Current Research

Predator-Prey Interactions

Our research group has a long-standing intererst in the hunting behavior of snakes, with an emphasis on predator-prey interactions between rattlesnakes and small mammals. Our work integrates behavioral studies with research on biomechanics, physiology, and functional morphology of both predator and prey in order to generate a more holistic understanding of the costs and constraints of antagonistic coevolution.  To that end, in addition to field behavior and ecology, lab members have also worked on venom chemistry and venom resistance, sensory ecology, physiological ecology, and the biomechanics of movement in snakes and small mammals.

Conservation and Population Ecology

On the more applied side of science, our group has a deep commitment to helping us understand and mitigate the ongoing global loss of biodiversity, and a number of our research projects focus on conservation and management. Several of these projects use population genetics and other tools to understand connectivity and population structure in the context of anthropogenic habitat fragmentation.  Other projects focus on understanding anthropogenic impacts on population demography, growth rates, and persistance of species in fragmented habitats. My group works collaboratively with local management agencies, and tends to focus on representative species from the local community to examine different aspects of their ecology relating to population size, movements, dispersal, and habitat use. This work will give us a better understanding of how different species living in the same ecosystem are impacted by local anthropogenic barriers such as roads and development. We hope to optimize management and mitigation efforts designed to protect local biodiversity by understanding details of how behavioral variation within and between species lead to differences in population responses to anthropogenic pressures.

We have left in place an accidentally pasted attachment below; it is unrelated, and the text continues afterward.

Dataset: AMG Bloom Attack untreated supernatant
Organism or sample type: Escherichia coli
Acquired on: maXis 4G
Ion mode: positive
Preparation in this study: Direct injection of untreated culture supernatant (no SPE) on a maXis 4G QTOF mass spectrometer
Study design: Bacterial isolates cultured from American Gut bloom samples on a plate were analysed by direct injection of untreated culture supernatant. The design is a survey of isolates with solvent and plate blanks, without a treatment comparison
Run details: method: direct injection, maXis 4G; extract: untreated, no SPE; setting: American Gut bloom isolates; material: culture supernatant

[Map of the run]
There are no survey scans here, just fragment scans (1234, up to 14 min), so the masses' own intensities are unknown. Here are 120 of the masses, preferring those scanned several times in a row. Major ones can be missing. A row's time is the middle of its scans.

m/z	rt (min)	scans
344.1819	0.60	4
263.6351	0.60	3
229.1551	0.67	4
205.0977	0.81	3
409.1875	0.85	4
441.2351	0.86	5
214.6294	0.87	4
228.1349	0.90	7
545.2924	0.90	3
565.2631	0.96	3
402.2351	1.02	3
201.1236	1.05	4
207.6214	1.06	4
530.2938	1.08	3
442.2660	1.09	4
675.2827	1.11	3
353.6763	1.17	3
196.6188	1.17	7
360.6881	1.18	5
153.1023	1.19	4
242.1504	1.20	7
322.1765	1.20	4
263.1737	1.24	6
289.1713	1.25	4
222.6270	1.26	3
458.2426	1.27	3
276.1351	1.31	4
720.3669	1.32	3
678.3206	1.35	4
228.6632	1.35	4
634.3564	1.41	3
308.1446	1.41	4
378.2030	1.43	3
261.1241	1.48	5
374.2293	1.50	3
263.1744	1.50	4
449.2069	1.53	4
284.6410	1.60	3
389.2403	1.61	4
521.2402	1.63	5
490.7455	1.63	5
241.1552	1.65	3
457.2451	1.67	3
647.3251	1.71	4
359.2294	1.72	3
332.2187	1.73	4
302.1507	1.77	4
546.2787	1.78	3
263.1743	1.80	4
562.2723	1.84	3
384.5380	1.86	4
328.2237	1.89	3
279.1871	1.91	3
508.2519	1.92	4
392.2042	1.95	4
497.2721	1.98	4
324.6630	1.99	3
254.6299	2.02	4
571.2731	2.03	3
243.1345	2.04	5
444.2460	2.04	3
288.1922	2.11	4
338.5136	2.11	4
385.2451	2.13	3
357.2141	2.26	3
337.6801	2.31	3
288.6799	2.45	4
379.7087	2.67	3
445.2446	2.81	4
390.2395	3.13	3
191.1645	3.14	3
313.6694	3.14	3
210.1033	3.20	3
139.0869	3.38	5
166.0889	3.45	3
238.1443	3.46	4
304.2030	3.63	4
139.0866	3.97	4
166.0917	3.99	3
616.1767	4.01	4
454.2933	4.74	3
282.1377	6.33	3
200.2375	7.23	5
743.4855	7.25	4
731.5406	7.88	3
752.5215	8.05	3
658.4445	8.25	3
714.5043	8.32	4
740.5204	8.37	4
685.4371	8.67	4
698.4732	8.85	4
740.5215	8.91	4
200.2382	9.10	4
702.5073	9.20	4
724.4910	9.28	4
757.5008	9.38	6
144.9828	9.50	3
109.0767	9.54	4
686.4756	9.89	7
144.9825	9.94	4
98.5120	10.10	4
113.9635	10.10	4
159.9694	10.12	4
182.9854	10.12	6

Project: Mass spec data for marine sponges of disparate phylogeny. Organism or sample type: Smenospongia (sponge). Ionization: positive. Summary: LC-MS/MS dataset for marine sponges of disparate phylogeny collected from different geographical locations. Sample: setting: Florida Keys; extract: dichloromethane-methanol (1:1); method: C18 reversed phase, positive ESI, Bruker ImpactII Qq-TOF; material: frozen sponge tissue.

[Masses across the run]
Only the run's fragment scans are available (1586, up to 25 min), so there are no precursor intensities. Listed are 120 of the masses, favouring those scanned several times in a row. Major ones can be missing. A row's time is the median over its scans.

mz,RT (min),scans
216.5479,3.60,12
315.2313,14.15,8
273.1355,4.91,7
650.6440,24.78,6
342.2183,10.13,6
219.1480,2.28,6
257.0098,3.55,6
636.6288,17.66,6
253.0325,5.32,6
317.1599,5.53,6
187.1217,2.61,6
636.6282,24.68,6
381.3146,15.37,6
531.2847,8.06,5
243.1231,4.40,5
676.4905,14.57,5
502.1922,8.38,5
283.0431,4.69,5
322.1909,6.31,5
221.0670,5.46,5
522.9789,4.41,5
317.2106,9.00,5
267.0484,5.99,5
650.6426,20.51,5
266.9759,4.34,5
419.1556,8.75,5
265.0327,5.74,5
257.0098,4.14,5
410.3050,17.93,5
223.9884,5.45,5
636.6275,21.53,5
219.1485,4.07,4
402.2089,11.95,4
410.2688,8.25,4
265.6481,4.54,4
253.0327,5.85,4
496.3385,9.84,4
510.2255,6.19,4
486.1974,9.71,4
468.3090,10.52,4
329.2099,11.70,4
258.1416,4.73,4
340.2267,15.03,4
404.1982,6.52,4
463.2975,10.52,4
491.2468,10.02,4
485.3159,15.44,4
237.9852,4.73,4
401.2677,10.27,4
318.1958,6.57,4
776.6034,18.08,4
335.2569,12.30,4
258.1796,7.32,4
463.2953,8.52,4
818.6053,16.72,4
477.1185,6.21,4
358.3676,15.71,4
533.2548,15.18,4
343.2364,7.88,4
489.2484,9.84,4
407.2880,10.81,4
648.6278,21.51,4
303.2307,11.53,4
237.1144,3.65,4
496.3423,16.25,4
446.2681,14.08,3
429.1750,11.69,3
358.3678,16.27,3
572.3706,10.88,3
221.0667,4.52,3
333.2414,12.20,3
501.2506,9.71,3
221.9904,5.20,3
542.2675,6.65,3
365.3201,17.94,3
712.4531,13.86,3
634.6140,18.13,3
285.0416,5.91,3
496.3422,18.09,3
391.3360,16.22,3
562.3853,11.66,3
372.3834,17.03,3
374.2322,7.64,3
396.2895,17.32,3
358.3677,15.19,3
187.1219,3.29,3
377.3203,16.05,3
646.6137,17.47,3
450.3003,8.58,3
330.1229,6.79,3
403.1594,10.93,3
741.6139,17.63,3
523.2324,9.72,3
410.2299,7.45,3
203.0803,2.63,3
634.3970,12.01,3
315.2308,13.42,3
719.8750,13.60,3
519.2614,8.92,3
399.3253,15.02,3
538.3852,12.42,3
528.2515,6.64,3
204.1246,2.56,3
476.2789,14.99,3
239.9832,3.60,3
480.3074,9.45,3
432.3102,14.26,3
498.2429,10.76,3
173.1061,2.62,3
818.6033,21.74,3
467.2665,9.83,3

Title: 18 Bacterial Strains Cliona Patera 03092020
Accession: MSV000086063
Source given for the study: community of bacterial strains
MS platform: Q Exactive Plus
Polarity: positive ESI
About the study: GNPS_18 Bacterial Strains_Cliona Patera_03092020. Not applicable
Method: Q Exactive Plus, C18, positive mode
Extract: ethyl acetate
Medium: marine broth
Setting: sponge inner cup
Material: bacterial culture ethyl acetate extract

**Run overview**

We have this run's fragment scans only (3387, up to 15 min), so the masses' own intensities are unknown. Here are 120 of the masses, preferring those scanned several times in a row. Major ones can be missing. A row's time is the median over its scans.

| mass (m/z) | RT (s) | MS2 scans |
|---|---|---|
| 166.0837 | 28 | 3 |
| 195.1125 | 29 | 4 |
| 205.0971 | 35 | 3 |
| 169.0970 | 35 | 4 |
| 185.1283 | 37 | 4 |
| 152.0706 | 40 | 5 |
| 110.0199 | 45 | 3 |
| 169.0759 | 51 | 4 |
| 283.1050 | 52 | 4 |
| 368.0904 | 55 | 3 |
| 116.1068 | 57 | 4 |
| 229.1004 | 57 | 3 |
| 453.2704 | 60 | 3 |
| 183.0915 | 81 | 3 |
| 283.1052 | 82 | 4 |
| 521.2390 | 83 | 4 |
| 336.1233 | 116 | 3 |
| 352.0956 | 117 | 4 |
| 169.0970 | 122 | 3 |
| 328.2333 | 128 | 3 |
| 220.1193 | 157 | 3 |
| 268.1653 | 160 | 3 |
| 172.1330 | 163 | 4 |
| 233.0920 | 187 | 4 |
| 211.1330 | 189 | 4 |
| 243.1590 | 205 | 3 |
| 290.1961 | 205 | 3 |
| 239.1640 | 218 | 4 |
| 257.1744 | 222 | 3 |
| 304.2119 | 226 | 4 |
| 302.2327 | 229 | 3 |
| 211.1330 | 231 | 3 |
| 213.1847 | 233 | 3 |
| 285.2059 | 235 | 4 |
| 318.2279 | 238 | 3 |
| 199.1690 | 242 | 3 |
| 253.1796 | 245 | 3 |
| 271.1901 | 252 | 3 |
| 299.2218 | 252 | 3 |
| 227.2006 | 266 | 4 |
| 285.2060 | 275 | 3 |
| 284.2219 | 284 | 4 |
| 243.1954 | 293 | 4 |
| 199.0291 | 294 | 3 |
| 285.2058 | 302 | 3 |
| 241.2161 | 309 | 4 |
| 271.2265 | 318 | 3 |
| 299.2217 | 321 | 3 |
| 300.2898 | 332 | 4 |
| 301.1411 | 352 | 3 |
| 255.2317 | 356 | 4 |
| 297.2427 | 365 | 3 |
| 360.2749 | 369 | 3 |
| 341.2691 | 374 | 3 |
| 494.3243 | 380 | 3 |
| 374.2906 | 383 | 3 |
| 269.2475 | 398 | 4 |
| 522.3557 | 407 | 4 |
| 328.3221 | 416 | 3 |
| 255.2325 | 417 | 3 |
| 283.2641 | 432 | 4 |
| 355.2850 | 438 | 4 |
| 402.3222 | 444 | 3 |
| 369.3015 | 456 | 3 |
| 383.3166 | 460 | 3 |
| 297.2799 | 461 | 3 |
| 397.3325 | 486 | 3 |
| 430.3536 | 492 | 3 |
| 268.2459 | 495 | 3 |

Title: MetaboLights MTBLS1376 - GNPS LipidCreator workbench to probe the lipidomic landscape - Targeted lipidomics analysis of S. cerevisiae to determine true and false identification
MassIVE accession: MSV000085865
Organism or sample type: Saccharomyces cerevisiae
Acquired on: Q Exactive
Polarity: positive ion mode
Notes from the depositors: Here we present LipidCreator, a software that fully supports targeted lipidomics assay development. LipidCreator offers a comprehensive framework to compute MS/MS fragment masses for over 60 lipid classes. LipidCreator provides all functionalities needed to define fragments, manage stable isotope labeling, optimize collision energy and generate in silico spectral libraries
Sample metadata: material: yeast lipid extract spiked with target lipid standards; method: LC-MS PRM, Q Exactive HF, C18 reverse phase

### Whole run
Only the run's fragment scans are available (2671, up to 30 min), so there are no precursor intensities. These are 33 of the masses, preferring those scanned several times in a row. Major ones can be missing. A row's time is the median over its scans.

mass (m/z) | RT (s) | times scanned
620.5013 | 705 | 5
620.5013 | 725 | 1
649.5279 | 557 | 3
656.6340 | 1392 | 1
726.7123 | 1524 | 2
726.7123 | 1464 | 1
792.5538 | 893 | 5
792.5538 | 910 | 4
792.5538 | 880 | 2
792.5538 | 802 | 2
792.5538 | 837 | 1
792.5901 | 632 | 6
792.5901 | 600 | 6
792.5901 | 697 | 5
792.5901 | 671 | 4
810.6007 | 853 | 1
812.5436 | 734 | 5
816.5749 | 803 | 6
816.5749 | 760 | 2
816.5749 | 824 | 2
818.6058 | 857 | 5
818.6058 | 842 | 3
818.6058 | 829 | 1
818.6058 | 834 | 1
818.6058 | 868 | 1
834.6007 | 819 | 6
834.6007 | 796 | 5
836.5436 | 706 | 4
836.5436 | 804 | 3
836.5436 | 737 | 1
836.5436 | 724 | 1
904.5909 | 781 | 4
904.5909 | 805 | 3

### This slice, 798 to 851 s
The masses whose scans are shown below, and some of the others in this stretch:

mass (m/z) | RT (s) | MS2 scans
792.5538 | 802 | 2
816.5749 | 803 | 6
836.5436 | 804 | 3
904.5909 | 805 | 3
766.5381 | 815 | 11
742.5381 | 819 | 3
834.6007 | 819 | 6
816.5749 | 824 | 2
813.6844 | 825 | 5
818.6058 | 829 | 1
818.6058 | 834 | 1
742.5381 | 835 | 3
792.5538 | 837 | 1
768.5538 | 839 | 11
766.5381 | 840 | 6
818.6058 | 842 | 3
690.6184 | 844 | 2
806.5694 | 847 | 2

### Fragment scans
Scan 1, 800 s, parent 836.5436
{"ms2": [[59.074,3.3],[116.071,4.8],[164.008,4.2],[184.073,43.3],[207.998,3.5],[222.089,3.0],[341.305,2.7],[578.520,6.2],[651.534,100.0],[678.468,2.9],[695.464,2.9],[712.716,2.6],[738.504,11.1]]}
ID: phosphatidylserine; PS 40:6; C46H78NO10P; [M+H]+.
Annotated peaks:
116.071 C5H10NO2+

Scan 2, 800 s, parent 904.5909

Quantitative Natural History

Some projects in our research group on fall into the general category of “quantitative natural history”. We are thrilled by the discovery of new details of the natural lives of animals, and find deep satisfaction in documenting these details in quantitative ways, speculating how certain behaviors or adaptations may have evolved, and publishing these details for the larger community of ecologists and evolutionary biologists to build upon. We believe it is imperative that scientists occasionally explore unknown details of the natural world in a haphazard fashion, following their own curiosity, with no particular practical or conceptual goals other than satisfying informed inquisitiveness. Such research often provides the raw material that can be refined into broader conceptual understanding, genearl theories, or practical applications. Without these unfettered academic pursuits, our collective expansion of knowledge would slowly grind to a halt.

Please see Lab Members page for additional details of research projects we are working on.

Last Updated:  December 2023